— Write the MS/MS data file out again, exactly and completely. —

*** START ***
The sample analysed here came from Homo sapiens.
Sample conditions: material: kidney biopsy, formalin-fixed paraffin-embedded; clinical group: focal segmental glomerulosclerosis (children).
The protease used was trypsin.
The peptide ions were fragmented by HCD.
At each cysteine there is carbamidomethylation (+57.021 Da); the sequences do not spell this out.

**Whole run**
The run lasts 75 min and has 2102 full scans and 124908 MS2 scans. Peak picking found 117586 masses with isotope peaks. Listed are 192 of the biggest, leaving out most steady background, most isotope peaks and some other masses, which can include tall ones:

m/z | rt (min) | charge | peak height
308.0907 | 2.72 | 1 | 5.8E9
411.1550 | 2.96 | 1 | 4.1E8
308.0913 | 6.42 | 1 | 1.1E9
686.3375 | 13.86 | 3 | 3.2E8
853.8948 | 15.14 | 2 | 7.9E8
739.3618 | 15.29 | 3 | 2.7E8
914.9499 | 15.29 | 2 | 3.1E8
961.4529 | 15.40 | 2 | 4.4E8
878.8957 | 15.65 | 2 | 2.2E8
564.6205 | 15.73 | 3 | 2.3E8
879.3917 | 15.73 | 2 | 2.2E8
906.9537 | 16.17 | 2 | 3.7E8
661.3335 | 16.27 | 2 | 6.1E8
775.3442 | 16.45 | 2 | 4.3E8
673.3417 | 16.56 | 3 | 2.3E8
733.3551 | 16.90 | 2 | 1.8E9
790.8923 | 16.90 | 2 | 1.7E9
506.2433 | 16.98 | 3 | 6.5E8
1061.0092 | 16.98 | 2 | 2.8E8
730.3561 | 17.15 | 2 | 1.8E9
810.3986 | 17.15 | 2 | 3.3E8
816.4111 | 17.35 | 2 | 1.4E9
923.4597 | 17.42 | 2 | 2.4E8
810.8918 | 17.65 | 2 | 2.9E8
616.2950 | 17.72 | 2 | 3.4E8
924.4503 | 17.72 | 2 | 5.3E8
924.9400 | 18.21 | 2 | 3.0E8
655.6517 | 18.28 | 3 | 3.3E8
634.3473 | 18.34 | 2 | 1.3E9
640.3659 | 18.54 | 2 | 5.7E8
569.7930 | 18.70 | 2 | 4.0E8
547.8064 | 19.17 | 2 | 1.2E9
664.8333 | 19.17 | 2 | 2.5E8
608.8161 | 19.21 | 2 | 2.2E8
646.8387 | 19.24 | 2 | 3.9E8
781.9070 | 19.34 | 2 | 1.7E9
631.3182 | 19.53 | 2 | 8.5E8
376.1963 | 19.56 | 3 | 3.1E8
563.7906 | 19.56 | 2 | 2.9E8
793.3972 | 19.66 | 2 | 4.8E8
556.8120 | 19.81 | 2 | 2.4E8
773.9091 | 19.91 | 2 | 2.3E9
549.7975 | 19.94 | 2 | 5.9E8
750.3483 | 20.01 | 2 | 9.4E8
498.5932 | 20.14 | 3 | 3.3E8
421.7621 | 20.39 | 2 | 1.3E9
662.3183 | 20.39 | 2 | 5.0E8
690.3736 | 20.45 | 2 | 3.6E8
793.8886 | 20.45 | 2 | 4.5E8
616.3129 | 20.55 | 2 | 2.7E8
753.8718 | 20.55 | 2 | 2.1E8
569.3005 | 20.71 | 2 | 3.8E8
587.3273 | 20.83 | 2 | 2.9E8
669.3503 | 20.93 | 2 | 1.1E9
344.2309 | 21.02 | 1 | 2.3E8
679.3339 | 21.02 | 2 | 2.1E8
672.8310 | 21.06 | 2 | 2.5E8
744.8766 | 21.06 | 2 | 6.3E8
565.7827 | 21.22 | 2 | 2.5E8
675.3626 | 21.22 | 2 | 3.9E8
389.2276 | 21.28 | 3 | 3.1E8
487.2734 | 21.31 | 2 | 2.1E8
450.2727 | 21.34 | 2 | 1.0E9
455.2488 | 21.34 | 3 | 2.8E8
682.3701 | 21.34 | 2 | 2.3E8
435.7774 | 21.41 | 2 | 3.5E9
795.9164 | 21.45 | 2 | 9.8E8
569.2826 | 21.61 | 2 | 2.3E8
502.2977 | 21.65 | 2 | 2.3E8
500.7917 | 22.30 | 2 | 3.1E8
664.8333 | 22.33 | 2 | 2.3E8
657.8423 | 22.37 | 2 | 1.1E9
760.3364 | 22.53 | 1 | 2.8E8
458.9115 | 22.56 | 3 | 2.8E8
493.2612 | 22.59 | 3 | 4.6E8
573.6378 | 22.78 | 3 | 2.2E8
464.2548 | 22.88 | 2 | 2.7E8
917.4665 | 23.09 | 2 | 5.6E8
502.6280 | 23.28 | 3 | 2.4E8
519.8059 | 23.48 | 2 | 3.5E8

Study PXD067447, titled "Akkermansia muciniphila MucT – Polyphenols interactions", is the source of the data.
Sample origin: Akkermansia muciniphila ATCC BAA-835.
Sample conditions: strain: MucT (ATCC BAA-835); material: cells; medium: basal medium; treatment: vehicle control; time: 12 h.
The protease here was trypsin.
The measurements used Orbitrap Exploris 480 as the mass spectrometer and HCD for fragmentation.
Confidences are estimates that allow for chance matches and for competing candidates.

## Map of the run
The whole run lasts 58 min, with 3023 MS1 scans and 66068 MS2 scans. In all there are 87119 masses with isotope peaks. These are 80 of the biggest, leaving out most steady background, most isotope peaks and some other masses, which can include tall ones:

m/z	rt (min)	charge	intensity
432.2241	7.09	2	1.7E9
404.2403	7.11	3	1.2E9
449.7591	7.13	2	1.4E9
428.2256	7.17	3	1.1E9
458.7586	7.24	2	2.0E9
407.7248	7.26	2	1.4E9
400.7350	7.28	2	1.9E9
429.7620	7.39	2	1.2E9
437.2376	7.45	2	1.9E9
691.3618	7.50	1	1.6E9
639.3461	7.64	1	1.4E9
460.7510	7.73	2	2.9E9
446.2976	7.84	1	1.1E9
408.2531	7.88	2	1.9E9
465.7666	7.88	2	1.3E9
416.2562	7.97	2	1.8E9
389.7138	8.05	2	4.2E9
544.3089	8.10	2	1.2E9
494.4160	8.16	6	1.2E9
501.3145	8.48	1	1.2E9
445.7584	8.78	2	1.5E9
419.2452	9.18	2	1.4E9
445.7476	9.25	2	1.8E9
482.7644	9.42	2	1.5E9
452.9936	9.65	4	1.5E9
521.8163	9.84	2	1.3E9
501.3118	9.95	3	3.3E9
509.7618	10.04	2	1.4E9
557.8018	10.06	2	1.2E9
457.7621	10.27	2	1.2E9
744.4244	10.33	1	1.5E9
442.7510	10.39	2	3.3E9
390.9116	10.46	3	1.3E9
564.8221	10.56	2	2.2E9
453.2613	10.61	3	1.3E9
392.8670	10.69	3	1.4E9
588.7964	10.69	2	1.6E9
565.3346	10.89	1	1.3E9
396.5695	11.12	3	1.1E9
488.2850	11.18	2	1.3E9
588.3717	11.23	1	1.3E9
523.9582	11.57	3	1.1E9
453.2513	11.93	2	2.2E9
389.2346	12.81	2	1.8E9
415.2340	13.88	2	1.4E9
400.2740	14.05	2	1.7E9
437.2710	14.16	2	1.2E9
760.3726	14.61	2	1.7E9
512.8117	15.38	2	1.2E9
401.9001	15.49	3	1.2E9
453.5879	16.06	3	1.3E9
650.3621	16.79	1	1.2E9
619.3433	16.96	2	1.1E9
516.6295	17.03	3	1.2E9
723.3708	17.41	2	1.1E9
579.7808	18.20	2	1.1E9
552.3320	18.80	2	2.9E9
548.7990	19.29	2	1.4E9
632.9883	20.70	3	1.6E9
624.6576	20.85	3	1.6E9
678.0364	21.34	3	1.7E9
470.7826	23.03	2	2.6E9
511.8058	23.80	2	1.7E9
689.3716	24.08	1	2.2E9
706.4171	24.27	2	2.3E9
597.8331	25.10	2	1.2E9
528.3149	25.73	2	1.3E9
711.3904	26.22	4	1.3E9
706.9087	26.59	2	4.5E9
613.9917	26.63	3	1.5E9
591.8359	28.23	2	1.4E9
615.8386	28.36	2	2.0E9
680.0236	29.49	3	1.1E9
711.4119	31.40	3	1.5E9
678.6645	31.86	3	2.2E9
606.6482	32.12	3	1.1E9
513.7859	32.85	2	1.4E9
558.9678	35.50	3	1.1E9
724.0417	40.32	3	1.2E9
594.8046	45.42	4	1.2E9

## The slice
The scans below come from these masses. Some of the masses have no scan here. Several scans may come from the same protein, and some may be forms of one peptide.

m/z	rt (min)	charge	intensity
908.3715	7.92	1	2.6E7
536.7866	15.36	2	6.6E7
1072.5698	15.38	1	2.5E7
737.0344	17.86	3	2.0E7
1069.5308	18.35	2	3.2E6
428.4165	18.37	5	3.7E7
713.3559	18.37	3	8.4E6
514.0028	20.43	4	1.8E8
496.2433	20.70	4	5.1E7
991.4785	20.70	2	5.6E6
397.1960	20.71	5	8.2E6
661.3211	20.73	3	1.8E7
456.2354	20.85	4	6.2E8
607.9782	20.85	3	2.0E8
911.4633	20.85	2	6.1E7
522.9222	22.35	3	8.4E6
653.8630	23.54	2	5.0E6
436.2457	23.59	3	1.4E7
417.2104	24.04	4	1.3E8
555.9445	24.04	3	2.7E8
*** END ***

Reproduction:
The sample analysed here came from Homo sapiens.
Sample conditions: material: kidney biopsy, formalin-fixed paraffin-embedded; clinical group: focal segmental glomerulosclerosis (children).
The protease used was trypsin.
The peptide ions were fragmented by HCD.
At each cysteine there is carbamidomethylation (+57.021 Da); the sequences do not spell this out.

**Whole run**
The run lasts 75 min and has 2102 full scans and 124908 MS2 scans. Peak picking found 117586 masses with isotope peaks. Listed are 192 of the biggest, leaving out most steady background, most isotope peaks and some other masses, which can include tall ones:

m/z | rt (min) | charge | peak height
308.0907 | 2.72 | 1 | 5.8E9
411.1550 | 2.96 | 1 | 4.1E8
308.0913 | 6.42 | 1 | 1.1E9
686.3375 | 13.86 | 3 | 3.2E8
853.8948 | 15.14 | 2 | 7.9E8
739.3618 | 15.29 | 3 | 2.7E8
914.9499 | 15.29 | 2 | 3.1E8
961.4529 | 15.40 | 2 | 4.4E8
878.8957 | 15.65 | 2 | 2.2E8
564.6205 | 15.73 | 3 | 2.3E8
879.3917 | 15.73 | 2 | 2.2E8
906.9537 | 16.17 | 2 | 3.7E8
661.3335 | 16.27 | 2 | 6.1E8
775.3442 | 16.45 | 2 | 4.3E8
673.3417 | 16.56 | 3 | 2.3E8
733.3551 | 16.90 | 2 | 1.8E9
790.8923 | 16.90 | 2 | 1.7E9
506.2433 | 16.98 | 3 | 6.5E8
1061.0092 | 16.98 | 2 | 2.8E8
730.3561 | 17.15 | 2 | 1.8E9
810.3986 | 17.15 | 2 | 3.3E8
816.4111 | 17.35 | 2 | 1.4E9
923.4597 | 17.42 | 2 | 2.4E8
810.8918 | 17.65 | 2 | 2.9E8
616.2950 | 17.72 | 2 | 3.4E8
924.4503 | 17.72 | 2 | 5.3E8
924.9400 | 18.21 | 2 | 3.0E8
655.6517 | 18.28 | 3 | 3.3E8
634.3473 | 18.34 | 2 | 1.3E9
640.3659 | 18.54 | 2 | 5.7E8
569.7930 | 18.70 | 2 | 4.0E8
547.8064 | 19.17 | 2 | 1.2E9
664.8333 | 19.17 | 2 | 2.5E8
608.8161 | 19.21 | 2 | 2.2E8
646.8387 | 19.24 | 2 | 3.9E8
781.9070 | 19.34 | 2 | 1.7E9
631.3182 | 19.53 | 2 | 8.5E8
376.1963 | 19.56 | 3 | 3.1E8
563.7906 | 19.56 | 2 | 2.9E8
793.3972 | 19.66 | 2 | 4.8E8
556.8120 | 19.81 | 2 | 2.4E8
773.9091 | 19.91 | 2 | 2.3E9
549.7975 | 19.94 | 2 | 5.9E8
750.3483 | 20.01 | 2 | 9.4E8
498.5932 | 20.14 | 3 | 3.3E8
421.7621 | 20.39 | 2 | 1.3E9
662.3183 | 20.39 | 2 | 5.0E8
690.3736 | 20.45 | 2 | 3.6E8
793.8886 | 20.45 | 2 | 4.5E8
616.3129 | 20.55 | 2 | 2.7E8
753.8718 | 20.55 | 2 | 2.1E8
569.3005 | 20.71 | 2 | 3.8E8
587.3273 | 20.83 | 2 | 2.9E8
669.3503 | 20.93 | 2 | 1.1E9
344.2309 | 21.02 | 1 | 2.3E8
679.3339 | 21.02 | 2 | 2.1E8
672.8310 | 21.06 | 2 | 2.5E8
744.8766 | 21.06 | 2 | 6.3E8
565.7827 | 21.22 | 2 | 2.5E8
675.3626 | 21.22 | 2 | 3.9E8
389.2276 | 21.28 | 3 | 3.1E8
487.2734 | 21.31 | 2 | 2.1E8
450.2727 | 21.34 | 2 | 1.0E9
455.2488 | 21.34 | 3 | 2.8E8
682.3701 | 21.34 | 2 | 2.3E8
435.7774 | 21.41 | 2 | 3.5E9
795.9164 | 21.45 | 2 | 9.8E8
569.2826 | 21.61 | 2 | 2.3E8
502.2977 | 21.65 | 2 | 2.3E8
500.7917 | 22.30 | 2 | 3.1E8
664.8333 | 22.33 | 2 | 2.3E8
657.8423 | 22.37 | 2 | 1.1E9
760.3364 | 22.53 | 1 | 2.8E8
458.9115 | 22.56 | 3 | 2.8E8
493.2612 | 22.59 | 3 | 4.6E8
573.6378 | 22.78 | 3 | 2.2E8
464.2548 | 22.88 | 2 | 2.7E8
917.4665 | 23.09 | 2 | 5.6E8
502.6280 | 23.28 | 3 | 2.4E8
519.8059 | 23.48 | 2 | 3.5E8

Study PXD067447, titled "Akkermansia muciniphila MucT – Polyphenols interactions", is the source of the data.
Sample origin: Akkermansia muciniphila ATCC BAA-835.
Sample conditions: strain: MucT (ATCC BAA-835); material: cells; medium: basal medium; treatment: vehicle control; time: 12 h.
The protease here was trypsin.
The measurements used Orbitrap Exploris 480 as the mass spectrometer and HCD for fragmentation.
Confidences are estimates that allow for chance matches and for competing candidates.

## Map of the run
The whole run lasts 58 min, with 3023 MS1 scans and 66068 MS2 scans. In all there are 87119 masses with isotope peaks. These are 80 of the biggest, leaving out most steady background, most isotope peaks and some other masses, which can include tall ones:

m/z	rt (min)	charge	intensity
432.2241	7.09	2	1.7E9
404.2403	7.11	3	1.2E9
449.7591	7.13	2	1.4E9
428.2256	7.17	3	1.1E9
458.7586	7.24	2	2.0E9
407.7248	7.26	2	1.4E9
400.7350	7.28	2	1.9E9
429.7620	7.39	2	1.2E9
437.2376	7.45	2	1.9E9
691.3618	7.50	1	1.6E9
639.3461	7.64	1	1.4E9
460.7510	7.73	2	2.9E9
446.2976	7.84	1	1.1E9
408.2531	7.88	2	1.9E9
465.7666	7.88	2	1.3E9
416.2562	7.97	2	1.8E9
389.7138	8.05	2	4.2E9
544.3089	8.10	2	1.2E9
494.4160	8.16	6	1.2E9
501.3145	8.48	1	1.2E9
445.7584	8.78	2	1.5E9
419.2452	9.18	2	1.4E9
445.7476	9.25	2	1.8E9
482.7644	9.42	2	1.5E9
452.9936	9.65	4	1.5E9
521.8163	9.84	2	1.3E9
501.3118	9.95	3	3.3E9
509.7618	10.04	2	1.4E9
557.8018	10.06	2	1.2E9
457.7621	10.27	2	1.2E9
744.4244	10.33	1	1.5E9
442.7510	10.39	2	3.3E9
390.9116	10.46	3	1.3E9
564.8221	10.56	2	2.2E9
453.2613	10.61	3	1.3E9
392.8670	10.69	3	1.4E9
588.7964	10.69	2	1.6E9
565.3346	10.89	1	1.3E9
396.5695	11.12	3	1.1E9
488.2850	11.18	2	1.3E9
588.3717	11.23	1	1.3E9
523.9582	11.57	3	1.1E9
453.2513	11.93	2	2.2E9
389.2346	12.81	2	1.8E9
415.2340	13.88	2	1.4E9
400.2740	14.05	2	1.7E9
437.2710	14.16	2	1.2E9
760.3726	14.61	2	1.7E9
512.8117	15.38	2	1.2E9
401.9001	15.49	3	1.2E9
453.5879	16.06	3	1.3E9
650.3621	16.79	1	1.2E9
619.3433	16.96	2	1.1E9
516.6295	17.03	3	1.2E9
723.3708	17.41	2	1.1E9
579.7808	18.20	2	1.1E9
552.3320	18.80	2	2.9E9
548.7990	19.29	2	1.4E9
632.9883	20.70	3	1.6E9
624.6576	20.85	3	1.6E9
678.0364	21.34	3	1.7E9
470.7826	23.03	2	2.6E9
511.8058	23.80	2	1.7E9
689.3716	24.08	1	2.2E9
706.4171	24.27	2	2.3E9
597.8331	25.10	2	1.2E9
528.3149	25.73	2	1.3E9
711.3904	26.22	4	1.3E9
706.9087	26.59	2	4.5E9
613.9917	26.63	3	1.5E9
591.8359	28.23	2	1.4E9
615.8386	28.36	2	2.0E9
680.0236	29.49	3	1.1E9
711.4119	31.40	3	1.5E9
678.6645	31.86	3	2.2E9
606.6482	32.12	3	1.1E9
513.7859	32.85	2	1.4E9
558.9678	35.50	3	1.1E9
724.0417	40.32	3	1.2E9
594.8046	45.42	4	1.2E9

## The slice
The scans below come from these masses. Some of the masses have no scan here. Several scans may come from the same protein, and some may be forms of one peptide.

m/z	rt (min)	charge	intensity
908.3715	7.92	1	2.6E7
536.7866	15.36	2	6.6E7
1072.5698	15.38	1	2.5E7
737.0344	17.86	3	2.0E7
1069.5308	18.35	2	3.2E6
428.4165	18.37	5	3.7E7
713.3559	18.37	3	8.4E6
514.0028	20.43	4	1.8E8
496.2433	20.70	4	5.1E7
991.4785	20.70	2	5.6E6
397.1960	20.71	5	8.2E6
661.3211	20.73	3	1.8E7
456.2354	20.85	4	6.2E8
607.9782	20.85	3	2.0E8
911.4633	20.85	2	6.1E7
522.9222	22.35	3	8.4E6
653.8630	23.54	2	5.0E6
436.2457	23.59	3	1.4E7
417.2104	24.04	4	1.3E8
555.9445	24.04	3	2.7E8